We live in a busy world. The householder stage of life is weighted with responsibilities at work and home and being a citizen of the world. Wonderful, but complicating, is the access to so much information. We have the veritable buffet table of yoga and scientific information at our fingertips and unlimited opportunities to engage in courses and workshops and trainings. And while the pursuit of knowledge is important for any yoga teacher or yoga therapist, we need time to listen inwardly to what aligns with who we are.
In my last guest blog, I covered the importance of personal practice in creating a livelihood. It bears repeating. Keep your personal practice alive and a means for personal and professional transformation. While the achievement of bendy and challenging postures may feed your ego and help you rock your class, it’s the inner work of yoga that is extremely important in your authenticity, the manifestation of your highest potential, and your alignment with your highest values.
I’m so grateful to my teachers for pointing me in the direction of the inner work almost 30 years ago. While age seasons all of us, it’s the inner practices of yoga like pranayama, meditation, chanting and symbolic aspects of practice that lead us home to ourselves. I appreciate what my teacher Gary Kraftsow says, “discriminative insight arises when we are established in our true nature, this represents the highest goal of Yoga.” The discriminative insight gained through sadhana can be a guiding light in all areas of your life, even your path as a teacher or therapist. When we regularly immerse ourselves in practice, we have times of going deeply into a state where inner wisdom arises.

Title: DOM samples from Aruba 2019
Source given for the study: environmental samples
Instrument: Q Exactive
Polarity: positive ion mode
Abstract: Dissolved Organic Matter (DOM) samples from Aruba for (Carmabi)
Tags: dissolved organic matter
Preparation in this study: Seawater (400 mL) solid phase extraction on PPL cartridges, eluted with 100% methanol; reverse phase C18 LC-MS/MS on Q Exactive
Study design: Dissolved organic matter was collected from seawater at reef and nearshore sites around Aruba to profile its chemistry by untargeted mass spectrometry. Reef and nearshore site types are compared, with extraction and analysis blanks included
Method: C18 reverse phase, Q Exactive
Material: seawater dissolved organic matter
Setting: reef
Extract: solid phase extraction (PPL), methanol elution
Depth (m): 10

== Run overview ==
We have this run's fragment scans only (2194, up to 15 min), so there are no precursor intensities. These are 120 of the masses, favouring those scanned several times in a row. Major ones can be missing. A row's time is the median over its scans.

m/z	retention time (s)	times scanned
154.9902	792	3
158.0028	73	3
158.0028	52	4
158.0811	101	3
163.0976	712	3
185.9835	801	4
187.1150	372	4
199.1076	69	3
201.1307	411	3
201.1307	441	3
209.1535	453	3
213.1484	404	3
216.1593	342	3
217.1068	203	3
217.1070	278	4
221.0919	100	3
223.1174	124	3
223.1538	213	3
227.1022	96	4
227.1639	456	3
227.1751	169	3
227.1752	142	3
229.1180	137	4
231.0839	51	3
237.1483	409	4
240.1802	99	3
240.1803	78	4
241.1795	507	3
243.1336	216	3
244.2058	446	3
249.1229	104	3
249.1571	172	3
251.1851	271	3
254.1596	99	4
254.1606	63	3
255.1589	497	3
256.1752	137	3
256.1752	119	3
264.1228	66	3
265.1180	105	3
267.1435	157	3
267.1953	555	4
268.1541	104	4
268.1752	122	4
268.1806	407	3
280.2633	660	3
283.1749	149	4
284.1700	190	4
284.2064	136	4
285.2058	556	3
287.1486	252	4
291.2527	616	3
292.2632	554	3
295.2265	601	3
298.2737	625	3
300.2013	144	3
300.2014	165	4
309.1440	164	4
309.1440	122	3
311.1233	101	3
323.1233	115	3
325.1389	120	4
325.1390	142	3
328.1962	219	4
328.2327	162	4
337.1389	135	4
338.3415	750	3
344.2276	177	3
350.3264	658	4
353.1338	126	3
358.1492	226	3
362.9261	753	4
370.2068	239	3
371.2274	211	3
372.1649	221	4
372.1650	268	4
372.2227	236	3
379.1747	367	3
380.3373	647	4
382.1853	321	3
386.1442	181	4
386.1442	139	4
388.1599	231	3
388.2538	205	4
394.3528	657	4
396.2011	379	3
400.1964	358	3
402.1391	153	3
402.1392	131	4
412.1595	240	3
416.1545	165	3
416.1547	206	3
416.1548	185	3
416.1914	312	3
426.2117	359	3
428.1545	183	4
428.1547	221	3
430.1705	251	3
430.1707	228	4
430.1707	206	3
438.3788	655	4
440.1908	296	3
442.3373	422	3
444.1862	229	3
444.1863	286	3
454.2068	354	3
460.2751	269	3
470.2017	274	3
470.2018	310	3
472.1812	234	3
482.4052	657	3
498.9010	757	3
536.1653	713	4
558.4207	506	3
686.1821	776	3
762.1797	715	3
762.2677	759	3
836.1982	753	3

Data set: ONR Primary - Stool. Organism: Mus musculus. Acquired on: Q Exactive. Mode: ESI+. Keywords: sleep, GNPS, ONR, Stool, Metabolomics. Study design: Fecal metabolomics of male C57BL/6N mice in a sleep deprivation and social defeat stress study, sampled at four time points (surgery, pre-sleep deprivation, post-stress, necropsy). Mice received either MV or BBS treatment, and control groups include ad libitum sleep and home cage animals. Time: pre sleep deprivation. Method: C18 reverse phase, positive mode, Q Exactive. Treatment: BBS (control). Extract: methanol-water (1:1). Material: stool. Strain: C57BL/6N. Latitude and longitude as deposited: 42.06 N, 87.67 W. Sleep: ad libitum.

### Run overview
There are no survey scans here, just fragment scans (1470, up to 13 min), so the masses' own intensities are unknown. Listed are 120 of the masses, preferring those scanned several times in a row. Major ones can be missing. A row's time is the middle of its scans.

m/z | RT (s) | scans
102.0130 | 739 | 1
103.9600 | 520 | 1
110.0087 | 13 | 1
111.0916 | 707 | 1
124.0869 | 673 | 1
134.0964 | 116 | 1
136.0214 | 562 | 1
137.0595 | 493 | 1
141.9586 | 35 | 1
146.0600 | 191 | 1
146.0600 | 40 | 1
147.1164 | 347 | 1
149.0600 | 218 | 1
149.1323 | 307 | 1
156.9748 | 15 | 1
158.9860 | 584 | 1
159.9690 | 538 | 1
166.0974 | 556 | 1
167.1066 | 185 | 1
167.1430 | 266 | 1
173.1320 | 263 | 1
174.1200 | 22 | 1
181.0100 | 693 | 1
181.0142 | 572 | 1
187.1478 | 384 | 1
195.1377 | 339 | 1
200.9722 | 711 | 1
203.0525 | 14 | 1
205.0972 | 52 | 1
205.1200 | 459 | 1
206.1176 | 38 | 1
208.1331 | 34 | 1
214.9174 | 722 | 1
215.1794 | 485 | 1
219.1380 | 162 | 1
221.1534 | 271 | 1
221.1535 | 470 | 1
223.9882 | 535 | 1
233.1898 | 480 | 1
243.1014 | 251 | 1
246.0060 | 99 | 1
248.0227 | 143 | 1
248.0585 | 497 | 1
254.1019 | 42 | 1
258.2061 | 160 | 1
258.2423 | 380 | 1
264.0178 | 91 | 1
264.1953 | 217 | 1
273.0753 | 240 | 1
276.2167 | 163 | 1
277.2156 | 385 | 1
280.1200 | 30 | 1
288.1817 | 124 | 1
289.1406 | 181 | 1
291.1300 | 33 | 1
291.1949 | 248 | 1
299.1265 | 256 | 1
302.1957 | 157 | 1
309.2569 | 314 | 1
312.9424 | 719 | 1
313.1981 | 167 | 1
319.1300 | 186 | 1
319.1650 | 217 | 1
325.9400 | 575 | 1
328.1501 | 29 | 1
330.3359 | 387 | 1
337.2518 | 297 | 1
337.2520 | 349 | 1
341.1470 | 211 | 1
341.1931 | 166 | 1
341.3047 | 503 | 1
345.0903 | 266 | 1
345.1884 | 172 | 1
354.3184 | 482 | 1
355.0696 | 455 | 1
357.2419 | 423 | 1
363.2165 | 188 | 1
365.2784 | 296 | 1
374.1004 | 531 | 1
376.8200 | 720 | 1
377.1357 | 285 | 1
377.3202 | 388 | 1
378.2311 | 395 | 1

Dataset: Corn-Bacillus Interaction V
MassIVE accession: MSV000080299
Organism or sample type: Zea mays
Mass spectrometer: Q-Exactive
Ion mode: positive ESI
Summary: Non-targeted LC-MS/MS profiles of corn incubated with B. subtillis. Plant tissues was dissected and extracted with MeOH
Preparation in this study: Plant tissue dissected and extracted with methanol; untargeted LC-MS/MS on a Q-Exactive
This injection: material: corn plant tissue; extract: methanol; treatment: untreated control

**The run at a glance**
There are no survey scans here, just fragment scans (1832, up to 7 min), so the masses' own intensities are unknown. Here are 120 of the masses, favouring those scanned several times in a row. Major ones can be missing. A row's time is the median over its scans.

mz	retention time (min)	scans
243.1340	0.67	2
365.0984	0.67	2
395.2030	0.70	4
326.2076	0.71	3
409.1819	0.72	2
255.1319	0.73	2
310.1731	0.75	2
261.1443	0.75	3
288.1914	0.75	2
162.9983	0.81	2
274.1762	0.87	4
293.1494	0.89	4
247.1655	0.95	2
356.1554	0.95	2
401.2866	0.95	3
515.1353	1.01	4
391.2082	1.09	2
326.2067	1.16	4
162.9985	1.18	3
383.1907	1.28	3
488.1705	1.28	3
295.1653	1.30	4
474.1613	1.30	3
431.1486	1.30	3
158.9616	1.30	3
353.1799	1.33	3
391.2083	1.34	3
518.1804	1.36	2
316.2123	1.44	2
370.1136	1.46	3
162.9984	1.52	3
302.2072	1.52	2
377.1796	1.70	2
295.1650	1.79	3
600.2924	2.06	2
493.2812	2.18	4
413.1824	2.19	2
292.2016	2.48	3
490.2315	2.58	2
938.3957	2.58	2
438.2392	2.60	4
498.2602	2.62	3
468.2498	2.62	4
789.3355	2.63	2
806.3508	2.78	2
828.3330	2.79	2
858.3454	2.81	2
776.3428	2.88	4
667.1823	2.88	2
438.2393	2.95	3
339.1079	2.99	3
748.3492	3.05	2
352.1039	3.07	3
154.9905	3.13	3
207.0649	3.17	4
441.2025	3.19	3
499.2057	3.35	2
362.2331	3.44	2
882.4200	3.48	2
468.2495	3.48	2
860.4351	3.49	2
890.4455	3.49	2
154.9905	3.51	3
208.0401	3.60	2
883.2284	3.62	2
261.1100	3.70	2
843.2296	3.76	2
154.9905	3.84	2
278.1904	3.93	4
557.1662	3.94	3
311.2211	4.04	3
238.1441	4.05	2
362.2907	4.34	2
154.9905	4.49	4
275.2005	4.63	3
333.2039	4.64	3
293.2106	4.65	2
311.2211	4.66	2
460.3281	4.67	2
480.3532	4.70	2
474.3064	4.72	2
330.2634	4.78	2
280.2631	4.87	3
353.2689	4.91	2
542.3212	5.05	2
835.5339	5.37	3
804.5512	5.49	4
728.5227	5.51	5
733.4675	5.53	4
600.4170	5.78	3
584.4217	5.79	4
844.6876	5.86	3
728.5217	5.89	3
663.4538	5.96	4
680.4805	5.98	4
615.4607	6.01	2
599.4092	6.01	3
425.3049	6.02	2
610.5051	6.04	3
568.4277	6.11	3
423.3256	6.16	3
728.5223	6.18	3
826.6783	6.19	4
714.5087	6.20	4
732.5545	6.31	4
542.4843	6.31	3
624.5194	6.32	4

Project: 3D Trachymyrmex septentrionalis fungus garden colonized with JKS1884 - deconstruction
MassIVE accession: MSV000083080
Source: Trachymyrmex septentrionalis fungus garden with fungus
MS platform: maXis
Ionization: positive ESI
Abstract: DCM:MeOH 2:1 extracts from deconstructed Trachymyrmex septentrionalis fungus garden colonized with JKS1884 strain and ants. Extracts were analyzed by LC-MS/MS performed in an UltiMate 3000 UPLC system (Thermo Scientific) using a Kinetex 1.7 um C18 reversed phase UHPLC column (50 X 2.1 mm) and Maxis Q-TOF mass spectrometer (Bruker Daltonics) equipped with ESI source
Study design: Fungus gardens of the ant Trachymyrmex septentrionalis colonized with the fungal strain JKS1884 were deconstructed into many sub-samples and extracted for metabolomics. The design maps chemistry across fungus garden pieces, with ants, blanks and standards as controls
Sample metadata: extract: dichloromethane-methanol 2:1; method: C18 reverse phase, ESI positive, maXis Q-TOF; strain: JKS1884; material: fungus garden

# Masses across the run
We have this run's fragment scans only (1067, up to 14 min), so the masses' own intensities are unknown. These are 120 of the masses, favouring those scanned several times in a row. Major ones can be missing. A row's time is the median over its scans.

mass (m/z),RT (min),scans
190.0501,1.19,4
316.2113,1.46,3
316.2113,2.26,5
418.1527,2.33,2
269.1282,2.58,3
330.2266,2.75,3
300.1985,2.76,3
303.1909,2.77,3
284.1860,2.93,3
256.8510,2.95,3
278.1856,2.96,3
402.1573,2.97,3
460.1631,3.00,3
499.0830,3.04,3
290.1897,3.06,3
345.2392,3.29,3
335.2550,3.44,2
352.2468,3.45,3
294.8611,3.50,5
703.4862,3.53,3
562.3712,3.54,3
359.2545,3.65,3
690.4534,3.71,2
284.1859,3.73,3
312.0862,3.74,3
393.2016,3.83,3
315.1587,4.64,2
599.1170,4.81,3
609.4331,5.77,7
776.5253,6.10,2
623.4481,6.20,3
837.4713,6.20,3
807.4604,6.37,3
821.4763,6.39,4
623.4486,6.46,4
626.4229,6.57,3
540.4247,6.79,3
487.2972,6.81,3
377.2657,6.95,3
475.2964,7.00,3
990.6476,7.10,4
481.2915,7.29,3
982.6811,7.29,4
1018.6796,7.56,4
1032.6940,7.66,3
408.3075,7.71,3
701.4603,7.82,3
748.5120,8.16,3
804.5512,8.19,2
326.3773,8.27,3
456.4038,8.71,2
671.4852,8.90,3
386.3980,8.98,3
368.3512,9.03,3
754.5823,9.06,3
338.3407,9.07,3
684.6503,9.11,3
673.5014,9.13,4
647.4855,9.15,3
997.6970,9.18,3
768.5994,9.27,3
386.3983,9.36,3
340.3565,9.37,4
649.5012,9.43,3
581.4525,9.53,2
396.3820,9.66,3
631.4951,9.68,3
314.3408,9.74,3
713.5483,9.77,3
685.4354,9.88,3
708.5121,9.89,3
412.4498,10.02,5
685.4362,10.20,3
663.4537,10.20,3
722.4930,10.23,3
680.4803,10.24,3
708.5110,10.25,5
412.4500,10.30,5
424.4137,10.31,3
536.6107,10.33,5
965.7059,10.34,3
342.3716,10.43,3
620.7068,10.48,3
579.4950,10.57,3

We can read leadership, entrepreneur and business books and take insightful courses. These exercises in gaining knowledge are necessary. I’ve found that the deep insights for the path forward come from a personal practice that taps into inner wisdom. When engaged in a personal practice that supports transformation, we are less tossed around by habitual emotional reactions, personality tendencies, old and outdated personal stories and mindsets, tendencies to accumulate more, and default patterns of taking the road that’s familiar.
So how is it that we access the inner wisdom? I’ve learned from my teachers that the doorway in may be asana, but that asana is in service to pranayama, chanting and meditation to support the deeper inner work of transformation and the cultivation of potential.
How is it that one turns mindsets of “I can’t” into “I can” or “I don’t know” into “I know”? How is it that one taps into a deep reserve of prana to do what needs to be done? It comes back to personal practice.
Consistent practice over time often reveals surprising directions, strength of purpose that is deeply rooted, and a path that is in alignment with your values. The vidya, the stream of teachings, flow through you in charting a course that may be unfamiliar in so many ways, but so familiar in that it reflects who you truly are.
When I contemplate the challenges for yoga teachers and yoga therapists, I think that one challenge is the use of so much energy at the buffet table of endless information; the trap of another serving at that buffet table that only skims the surface of the teachings. One thing that you can do is reflect on your chosen path and how much time you give that path or goal. How much time gets diffused in service to endless information? How much time is really dedicated to digging in and learning something deeply, doing the hard work of developing something new or aligning with what you are really called to contribute?